Different points of view on culture and heritage
Everyday Use is a literary explanation of what culture is. In Everyday
Use, the author Alice Walker confronts the question of what are the true values in
ones heritage and culture. In the conflict between Dee and her mother, Alice Walker
shows that ones culture and heritage are represented by neither the possession of
objects or external appearances, but by the lifestyle and attitude. In “Everyday Use,
Alice Walker personifies the different sides of culture and heritage in the characters of
Dee (Wangero) and her mother (the narrator). Dee can be seen to represent a complex
and modern way of life where culture and heritage are to be valued. Her mother
represents a practical way of life where they are valued both for it is usefulness as
well as personal significance.
When Dee first comes to visit the family, she is wearing a long dress, even
though the weather is very hot. We get the impression that Dee is more occupied with
aesthetic appearances rather than practicality. The dress is colored with
enough yellow and orange “to throw back the light of the sun”(1174). Dee is also
wearing numerous pieces of jewelry, earrings and bracelets. Even more than Alice
Walkers description of Dee is the significance of Dees “name change” to Wangero
that seems to symbolize Dees attitude about ones culture and heritage. It seems to
reflect a sort of glittery artificial pretense put on in order to assume sophistication.
Dee disregards the importance of her name, the fact that she was named after her aunt
Dicie.And when asked about why she changed her name, Dee can only discharge an
answer, “I couldnt bear it any longer, being named after the people who oppress
me.”(1175) Another important detail is the words directly preceding her answer about
what happened to her name V “Shes dead…” (1175) is Dees answer. By these words,
Alice Walker shows that Dee has distanced herself even further from her family,
heritage, and culture V despite her “new” name and the way of talking. Dee is
portrayed as aggressive, to the point of total lack of regard for her family. When she
first greets her family, she starts snapping pictures of the house and her mother before
even greeting them with a kiss or a hug, or even a handshake. Later, when they are in
the house, Dee begins just taking various items for herself, assuming they belong to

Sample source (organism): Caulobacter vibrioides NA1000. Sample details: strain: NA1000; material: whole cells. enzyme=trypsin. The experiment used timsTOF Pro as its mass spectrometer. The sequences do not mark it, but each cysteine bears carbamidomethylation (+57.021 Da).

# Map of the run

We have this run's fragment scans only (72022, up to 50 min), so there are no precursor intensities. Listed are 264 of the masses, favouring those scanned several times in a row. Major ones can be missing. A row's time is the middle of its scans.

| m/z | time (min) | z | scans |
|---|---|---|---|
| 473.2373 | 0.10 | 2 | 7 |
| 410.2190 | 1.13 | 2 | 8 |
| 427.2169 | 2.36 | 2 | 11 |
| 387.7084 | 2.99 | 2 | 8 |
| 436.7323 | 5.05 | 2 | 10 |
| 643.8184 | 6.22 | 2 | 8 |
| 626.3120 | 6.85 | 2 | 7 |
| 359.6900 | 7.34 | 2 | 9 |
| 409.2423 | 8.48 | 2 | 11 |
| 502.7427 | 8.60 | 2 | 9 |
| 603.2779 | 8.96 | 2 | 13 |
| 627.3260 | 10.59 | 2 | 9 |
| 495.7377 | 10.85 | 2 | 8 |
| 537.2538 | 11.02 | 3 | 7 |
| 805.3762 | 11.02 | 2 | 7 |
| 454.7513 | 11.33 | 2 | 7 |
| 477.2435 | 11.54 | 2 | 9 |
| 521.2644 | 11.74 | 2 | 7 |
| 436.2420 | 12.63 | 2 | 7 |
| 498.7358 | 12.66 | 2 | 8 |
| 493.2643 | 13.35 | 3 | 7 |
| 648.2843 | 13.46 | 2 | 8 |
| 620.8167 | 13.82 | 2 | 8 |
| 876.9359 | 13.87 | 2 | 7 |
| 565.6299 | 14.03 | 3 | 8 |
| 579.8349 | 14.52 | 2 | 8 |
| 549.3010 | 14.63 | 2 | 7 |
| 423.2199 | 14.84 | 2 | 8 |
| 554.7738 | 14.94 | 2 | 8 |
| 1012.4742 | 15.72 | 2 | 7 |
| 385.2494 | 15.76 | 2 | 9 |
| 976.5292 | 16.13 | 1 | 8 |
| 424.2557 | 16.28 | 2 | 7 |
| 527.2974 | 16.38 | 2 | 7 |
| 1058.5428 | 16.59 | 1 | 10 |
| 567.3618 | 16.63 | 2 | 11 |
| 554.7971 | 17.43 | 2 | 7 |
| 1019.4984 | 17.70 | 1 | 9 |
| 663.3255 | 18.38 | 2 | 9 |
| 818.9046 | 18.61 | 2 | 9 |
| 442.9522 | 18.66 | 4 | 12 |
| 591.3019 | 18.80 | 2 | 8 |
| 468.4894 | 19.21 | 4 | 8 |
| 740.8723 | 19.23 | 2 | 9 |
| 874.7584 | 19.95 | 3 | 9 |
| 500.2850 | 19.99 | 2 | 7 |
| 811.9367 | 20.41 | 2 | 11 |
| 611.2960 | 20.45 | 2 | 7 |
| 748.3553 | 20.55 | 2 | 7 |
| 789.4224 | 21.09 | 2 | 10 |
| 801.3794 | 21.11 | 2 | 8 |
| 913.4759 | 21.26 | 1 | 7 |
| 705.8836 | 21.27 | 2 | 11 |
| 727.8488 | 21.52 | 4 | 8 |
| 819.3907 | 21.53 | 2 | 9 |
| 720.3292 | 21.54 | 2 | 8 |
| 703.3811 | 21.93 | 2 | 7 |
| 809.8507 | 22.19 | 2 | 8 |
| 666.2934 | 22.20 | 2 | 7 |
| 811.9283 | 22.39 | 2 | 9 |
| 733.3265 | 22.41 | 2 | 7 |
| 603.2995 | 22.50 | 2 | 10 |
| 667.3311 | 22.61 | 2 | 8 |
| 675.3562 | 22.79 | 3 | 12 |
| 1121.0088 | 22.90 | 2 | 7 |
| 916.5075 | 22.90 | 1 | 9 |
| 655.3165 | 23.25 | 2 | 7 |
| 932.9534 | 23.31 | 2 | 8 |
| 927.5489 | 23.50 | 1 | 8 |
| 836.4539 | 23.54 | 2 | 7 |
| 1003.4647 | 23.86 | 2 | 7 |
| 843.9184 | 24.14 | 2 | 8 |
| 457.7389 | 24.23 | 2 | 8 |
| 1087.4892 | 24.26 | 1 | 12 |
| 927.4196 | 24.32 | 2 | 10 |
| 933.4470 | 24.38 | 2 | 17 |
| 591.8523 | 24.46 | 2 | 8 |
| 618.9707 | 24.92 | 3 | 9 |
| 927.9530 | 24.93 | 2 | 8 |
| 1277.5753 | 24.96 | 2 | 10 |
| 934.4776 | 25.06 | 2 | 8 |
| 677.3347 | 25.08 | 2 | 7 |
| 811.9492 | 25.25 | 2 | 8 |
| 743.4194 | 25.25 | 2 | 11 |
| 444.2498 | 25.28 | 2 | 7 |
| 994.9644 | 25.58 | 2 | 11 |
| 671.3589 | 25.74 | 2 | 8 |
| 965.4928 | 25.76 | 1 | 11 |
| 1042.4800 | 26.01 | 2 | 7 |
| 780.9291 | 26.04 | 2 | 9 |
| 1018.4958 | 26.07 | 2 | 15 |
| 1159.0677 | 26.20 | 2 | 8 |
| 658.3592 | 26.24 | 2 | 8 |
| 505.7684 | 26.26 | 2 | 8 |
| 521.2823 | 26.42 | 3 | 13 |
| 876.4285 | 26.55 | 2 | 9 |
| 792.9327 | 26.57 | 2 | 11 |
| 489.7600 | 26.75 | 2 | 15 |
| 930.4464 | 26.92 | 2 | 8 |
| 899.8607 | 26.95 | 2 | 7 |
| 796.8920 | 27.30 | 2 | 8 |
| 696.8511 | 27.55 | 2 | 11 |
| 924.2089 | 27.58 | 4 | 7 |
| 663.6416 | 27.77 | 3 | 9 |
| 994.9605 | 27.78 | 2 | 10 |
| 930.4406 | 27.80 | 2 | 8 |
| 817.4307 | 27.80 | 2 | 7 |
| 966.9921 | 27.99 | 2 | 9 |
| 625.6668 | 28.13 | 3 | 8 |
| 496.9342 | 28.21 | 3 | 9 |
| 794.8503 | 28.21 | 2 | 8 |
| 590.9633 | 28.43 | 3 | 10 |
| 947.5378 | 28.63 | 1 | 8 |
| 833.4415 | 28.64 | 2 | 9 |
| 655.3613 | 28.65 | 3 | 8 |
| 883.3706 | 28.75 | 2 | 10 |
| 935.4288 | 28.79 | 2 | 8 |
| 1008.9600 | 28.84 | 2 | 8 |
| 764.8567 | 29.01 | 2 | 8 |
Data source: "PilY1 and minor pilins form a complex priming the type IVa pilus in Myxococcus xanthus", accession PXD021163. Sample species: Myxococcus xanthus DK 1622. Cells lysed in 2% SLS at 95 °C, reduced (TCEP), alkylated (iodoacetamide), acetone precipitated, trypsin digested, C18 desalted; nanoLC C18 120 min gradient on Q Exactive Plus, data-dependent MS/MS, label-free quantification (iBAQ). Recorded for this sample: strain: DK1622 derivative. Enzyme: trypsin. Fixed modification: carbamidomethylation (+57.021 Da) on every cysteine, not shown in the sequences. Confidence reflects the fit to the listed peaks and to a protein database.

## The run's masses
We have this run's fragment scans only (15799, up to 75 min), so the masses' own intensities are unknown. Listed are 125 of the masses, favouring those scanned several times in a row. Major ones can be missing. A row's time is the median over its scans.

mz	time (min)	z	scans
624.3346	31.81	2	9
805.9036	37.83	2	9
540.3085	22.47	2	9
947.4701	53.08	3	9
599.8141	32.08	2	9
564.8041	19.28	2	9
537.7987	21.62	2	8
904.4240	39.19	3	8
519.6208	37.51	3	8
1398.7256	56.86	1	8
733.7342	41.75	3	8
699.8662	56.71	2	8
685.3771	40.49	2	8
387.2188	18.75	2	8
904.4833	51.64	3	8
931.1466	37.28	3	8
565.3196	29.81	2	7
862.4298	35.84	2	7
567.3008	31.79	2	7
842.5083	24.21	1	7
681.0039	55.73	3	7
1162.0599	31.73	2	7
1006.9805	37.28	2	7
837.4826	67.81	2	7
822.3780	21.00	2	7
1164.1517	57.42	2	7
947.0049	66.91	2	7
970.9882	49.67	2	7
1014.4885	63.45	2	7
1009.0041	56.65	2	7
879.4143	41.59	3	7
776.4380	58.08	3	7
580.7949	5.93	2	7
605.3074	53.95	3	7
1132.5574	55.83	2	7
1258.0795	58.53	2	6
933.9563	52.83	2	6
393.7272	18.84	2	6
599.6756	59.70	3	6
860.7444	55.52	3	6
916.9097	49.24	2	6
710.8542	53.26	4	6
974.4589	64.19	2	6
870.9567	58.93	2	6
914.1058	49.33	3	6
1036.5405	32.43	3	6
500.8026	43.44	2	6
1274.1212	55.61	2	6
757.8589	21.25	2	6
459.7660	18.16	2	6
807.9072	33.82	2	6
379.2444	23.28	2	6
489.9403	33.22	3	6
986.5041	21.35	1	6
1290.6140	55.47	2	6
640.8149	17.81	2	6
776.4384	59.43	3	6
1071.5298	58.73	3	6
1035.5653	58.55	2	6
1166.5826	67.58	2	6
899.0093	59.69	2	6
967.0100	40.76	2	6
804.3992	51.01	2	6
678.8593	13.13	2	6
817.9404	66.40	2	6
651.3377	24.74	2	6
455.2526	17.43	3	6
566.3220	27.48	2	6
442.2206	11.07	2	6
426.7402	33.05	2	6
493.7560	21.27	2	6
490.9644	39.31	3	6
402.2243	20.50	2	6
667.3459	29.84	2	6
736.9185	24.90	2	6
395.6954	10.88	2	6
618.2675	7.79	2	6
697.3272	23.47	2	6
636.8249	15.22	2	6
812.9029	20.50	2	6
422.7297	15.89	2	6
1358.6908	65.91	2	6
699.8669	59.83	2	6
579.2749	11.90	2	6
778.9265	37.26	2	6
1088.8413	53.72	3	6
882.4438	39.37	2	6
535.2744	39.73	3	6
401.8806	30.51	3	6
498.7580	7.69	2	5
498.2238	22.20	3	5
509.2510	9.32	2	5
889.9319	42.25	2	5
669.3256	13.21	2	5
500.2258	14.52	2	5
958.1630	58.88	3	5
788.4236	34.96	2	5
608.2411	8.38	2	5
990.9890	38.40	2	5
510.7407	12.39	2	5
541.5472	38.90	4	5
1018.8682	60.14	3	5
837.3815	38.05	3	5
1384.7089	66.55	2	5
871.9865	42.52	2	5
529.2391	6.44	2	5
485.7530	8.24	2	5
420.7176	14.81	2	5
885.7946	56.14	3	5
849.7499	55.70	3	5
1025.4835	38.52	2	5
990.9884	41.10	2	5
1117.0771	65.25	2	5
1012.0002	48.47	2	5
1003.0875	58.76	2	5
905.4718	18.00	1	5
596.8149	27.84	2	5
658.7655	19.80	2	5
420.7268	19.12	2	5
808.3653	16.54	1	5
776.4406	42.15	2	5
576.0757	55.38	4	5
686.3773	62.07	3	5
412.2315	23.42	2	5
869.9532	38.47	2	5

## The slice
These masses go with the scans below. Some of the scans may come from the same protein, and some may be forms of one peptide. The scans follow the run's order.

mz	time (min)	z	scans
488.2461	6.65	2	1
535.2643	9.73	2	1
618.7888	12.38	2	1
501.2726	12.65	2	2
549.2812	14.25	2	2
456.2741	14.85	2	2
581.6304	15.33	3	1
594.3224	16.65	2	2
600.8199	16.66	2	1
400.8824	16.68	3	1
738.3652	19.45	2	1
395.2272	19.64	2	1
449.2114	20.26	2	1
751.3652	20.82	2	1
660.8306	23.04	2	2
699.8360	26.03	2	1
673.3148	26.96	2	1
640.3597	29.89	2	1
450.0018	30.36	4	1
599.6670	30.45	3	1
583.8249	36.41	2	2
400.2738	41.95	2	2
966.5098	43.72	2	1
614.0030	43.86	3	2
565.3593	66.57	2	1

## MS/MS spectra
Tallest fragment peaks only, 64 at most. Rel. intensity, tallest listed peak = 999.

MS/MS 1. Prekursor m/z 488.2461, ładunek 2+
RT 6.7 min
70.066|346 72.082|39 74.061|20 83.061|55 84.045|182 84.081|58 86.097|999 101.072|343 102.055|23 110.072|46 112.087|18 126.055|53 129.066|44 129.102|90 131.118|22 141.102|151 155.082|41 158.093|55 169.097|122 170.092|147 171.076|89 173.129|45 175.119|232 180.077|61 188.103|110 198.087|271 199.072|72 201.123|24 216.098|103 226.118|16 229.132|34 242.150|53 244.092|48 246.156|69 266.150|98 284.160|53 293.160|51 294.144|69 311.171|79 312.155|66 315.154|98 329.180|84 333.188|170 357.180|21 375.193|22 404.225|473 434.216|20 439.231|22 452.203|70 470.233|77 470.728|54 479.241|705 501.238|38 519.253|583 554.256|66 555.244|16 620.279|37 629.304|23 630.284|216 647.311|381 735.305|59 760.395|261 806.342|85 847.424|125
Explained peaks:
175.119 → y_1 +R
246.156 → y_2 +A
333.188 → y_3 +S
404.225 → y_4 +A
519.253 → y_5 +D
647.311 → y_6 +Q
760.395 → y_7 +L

her first, before even asking permission from her mother. Alice Walker, through Mrs.
Johnsons point of view describes Dee as going straight “to the trunk at the foot of my
bed and started rifling through it.”(1177) Alice Walker uses Dees actions to portray
those like her as greedy and self-serving. By contrast, Dees mother does not fly into
any sort of rage. Instead, she is tolerant of Dees actions and words up until the final
part of the story.
Dee derides the house, yet her mother and Maggie continue to use the house
because despite its appearance, since it functions perfectly well as a home. The house
can be seen as one of the aspects of the familys culture and heritage – being
uneducated, poor descendents of slaves. Just as Dee hates the house she hates the
uncomplicated life of poverty that her family lives in. Dee decline the
house and yard, which symbolize of her familys past, at the same time she wants
various objects in the house – a churn top, a dasher, and several quilts which are just
as meaningful to the family history as the house and the yard are. But they are
reminders of the different views Dee and her Mother hold about culture and heritage.
Dee views these items as works of art. Mother sees their practical value and actually
makes use of them when Dee exclaims, “…they are priceless!(1177) it is because
they are handmade by her family and she envisions some sort of monetary value. But
what is really priceless is the actual ability to make these things.
Dee does not have this ability nor does she want it. She has declined her ability,
part of her true heritage, while her mother and her sister still occupy it. Walker is
trying to point out the motivations behind the characters – by Dees attitude toward
the heirlooms of the family is a sign of either culture or heritage.
The story is clear to us that Dee is equally confused about the nature of her
culture and heritage and Dees attitude is the irony and focal point of Alice Walkers
entire story. Regardless of Dees worldliness and education, she neither knows nor
values her real culture and heritage. Alice Walker shows that culture is neither name
changes or bright dresses and different hair. In the story, the culture gives us a unique
perspective into people lives and the conflicts they face. The way of the conflict is
handle in a decision left to the individual, who is guided by the cultural upbringing.
Therefore, people who occupy their real heritage and culture makes use of it every
day of their life.